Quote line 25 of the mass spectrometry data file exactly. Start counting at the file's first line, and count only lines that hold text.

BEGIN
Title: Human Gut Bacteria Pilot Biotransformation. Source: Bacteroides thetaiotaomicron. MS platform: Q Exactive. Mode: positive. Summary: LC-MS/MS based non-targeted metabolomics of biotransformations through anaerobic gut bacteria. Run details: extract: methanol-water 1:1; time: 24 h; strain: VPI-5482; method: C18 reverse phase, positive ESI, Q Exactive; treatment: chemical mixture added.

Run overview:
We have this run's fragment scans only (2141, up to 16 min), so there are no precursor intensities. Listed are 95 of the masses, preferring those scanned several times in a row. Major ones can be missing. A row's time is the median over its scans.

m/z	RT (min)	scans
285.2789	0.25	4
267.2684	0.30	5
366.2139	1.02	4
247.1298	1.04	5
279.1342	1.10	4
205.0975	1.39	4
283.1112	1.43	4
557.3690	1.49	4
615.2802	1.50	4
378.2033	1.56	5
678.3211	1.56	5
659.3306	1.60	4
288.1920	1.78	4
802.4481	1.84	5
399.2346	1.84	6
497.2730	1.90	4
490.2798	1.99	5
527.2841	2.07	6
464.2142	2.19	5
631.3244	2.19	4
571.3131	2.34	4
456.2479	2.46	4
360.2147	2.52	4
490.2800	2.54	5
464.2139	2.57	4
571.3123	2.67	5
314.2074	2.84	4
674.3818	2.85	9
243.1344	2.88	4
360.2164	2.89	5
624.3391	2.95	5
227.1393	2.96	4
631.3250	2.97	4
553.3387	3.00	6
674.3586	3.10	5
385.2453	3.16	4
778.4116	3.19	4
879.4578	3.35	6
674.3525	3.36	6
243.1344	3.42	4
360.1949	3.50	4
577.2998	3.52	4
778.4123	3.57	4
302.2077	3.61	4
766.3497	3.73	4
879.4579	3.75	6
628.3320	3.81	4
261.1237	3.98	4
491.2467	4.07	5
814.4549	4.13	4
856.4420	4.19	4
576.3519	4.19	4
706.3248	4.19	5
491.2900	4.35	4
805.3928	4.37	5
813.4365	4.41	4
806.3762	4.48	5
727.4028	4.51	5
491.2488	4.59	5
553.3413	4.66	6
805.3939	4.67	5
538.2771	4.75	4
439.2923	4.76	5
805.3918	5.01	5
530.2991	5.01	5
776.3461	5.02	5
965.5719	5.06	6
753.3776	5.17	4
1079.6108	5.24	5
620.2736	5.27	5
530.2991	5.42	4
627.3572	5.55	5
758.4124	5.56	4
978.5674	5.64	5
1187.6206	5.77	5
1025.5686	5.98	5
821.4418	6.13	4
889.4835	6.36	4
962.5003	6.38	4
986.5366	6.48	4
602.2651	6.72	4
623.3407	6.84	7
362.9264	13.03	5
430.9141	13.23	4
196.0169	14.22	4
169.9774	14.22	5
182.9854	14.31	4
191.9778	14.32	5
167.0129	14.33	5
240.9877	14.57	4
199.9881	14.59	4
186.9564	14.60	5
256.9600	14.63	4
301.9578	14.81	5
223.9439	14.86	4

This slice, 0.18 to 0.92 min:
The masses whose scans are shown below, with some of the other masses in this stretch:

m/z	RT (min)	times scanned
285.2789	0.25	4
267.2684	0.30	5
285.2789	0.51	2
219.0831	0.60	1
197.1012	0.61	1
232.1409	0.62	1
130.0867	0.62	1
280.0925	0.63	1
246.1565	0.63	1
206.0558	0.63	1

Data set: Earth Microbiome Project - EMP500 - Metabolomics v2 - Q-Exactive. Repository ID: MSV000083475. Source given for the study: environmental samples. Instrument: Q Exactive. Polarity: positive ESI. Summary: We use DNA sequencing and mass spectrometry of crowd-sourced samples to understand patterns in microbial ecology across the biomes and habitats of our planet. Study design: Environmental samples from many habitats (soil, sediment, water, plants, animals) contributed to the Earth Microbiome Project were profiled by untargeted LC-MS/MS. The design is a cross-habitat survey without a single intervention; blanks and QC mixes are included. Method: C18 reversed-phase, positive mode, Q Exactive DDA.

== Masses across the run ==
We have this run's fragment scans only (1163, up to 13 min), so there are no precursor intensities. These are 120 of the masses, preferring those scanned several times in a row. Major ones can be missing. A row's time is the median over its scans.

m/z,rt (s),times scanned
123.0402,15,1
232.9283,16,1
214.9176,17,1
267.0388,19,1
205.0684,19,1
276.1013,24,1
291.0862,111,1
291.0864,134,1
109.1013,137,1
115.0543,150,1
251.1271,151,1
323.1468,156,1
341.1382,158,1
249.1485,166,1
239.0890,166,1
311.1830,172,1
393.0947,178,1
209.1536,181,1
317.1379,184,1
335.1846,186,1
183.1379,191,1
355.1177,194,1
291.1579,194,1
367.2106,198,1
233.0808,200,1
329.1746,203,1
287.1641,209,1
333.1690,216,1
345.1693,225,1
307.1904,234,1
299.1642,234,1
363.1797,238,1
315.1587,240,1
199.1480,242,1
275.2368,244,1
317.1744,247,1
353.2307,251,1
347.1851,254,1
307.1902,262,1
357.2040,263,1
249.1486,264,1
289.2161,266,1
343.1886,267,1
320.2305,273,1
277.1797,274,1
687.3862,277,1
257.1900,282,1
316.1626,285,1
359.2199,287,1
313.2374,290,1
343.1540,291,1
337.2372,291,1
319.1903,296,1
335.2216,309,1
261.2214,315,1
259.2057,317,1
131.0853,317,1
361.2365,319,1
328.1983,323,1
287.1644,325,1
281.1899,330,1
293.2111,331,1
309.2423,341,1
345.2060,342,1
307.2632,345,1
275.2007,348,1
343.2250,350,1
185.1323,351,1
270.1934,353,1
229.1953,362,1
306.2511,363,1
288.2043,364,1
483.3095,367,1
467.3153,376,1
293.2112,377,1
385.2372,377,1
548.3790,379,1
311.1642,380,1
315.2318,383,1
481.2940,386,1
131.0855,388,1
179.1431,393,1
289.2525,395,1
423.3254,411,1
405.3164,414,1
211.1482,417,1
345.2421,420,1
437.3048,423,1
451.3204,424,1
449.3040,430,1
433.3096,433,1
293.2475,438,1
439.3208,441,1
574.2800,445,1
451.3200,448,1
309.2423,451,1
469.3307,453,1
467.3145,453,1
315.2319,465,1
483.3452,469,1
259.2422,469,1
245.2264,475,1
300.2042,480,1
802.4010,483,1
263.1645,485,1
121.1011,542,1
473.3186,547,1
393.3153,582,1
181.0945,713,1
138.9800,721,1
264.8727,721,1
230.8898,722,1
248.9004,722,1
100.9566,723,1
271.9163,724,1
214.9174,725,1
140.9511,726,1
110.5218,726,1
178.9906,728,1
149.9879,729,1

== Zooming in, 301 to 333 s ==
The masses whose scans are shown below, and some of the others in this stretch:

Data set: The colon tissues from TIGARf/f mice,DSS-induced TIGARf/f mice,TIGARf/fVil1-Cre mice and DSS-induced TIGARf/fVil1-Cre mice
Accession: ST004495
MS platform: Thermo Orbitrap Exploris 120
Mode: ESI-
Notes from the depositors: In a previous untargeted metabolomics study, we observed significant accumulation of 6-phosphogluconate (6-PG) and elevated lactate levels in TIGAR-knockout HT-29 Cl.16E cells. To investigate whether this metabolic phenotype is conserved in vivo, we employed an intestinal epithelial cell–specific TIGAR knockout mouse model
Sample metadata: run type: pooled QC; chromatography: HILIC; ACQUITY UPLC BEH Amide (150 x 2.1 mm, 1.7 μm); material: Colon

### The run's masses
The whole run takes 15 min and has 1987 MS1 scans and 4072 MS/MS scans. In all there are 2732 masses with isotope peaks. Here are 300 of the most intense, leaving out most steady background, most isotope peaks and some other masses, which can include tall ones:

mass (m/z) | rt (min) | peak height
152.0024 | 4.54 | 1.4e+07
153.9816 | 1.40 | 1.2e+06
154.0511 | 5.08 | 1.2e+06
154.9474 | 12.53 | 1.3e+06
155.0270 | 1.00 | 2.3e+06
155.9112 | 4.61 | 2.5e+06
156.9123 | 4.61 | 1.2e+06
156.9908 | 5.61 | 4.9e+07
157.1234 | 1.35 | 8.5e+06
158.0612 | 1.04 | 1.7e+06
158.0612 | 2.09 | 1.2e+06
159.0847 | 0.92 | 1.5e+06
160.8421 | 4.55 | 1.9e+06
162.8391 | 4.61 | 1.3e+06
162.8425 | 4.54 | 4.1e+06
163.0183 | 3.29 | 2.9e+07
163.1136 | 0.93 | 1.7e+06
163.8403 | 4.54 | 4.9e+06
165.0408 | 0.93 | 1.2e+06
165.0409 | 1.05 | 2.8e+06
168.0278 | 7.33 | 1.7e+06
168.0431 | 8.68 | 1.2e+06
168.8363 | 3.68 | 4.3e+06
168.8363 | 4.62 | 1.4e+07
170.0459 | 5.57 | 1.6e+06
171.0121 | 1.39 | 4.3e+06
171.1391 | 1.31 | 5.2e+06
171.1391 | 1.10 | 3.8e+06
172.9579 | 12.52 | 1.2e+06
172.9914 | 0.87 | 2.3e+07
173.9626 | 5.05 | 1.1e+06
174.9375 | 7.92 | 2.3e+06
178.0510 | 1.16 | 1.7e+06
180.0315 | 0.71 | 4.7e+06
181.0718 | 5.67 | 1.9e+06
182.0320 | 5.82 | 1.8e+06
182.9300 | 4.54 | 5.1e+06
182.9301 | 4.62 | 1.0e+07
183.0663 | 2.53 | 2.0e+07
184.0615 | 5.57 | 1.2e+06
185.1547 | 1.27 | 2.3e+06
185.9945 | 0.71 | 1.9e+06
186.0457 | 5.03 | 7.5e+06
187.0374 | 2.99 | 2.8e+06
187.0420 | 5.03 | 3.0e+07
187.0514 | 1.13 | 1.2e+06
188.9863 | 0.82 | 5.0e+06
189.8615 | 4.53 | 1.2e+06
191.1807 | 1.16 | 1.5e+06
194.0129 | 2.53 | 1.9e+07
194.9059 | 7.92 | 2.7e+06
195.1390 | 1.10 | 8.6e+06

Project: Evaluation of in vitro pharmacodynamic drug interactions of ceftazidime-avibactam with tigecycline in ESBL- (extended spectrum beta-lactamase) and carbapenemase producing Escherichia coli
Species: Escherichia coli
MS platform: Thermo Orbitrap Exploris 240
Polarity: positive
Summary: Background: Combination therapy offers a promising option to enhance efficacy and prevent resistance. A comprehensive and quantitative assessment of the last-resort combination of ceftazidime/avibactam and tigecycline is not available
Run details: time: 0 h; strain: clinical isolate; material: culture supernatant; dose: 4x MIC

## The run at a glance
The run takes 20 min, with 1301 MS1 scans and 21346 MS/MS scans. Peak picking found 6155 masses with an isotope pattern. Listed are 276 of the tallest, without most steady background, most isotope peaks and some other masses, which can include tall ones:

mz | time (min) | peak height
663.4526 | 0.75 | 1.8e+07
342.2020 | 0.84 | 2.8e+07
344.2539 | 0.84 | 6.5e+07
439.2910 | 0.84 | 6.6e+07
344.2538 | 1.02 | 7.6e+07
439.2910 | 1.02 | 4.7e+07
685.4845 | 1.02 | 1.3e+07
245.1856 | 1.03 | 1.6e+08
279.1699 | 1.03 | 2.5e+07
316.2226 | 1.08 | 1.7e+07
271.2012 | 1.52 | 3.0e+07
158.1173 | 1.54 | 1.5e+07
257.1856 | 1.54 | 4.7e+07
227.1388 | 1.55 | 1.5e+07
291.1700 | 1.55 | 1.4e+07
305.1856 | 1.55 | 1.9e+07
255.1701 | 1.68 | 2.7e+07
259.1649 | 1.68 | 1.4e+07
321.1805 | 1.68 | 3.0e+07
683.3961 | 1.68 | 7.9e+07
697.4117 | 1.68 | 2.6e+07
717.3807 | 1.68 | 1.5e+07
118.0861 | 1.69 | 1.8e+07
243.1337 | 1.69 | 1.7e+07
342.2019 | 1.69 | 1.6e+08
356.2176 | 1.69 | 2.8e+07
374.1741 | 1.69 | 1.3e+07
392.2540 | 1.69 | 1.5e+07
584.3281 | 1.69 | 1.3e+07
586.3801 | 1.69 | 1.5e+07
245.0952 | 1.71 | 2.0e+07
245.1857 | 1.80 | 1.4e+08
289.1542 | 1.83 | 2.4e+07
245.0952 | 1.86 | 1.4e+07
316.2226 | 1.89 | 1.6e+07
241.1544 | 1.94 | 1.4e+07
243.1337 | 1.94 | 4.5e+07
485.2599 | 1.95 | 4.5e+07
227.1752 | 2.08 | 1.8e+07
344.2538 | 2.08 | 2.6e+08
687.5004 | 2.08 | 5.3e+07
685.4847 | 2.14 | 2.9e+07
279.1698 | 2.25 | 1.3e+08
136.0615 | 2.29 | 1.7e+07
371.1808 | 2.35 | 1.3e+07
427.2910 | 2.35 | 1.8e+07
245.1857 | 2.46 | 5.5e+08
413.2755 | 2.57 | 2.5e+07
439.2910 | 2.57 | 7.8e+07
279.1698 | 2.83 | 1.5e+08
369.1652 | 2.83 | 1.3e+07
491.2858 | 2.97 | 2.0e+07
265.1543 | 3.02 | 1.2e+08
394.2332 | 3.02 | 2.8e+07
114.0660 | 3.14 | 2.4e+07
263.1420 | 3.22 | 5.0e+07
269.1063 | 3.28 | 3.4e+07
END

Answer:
571.3131	2.34	4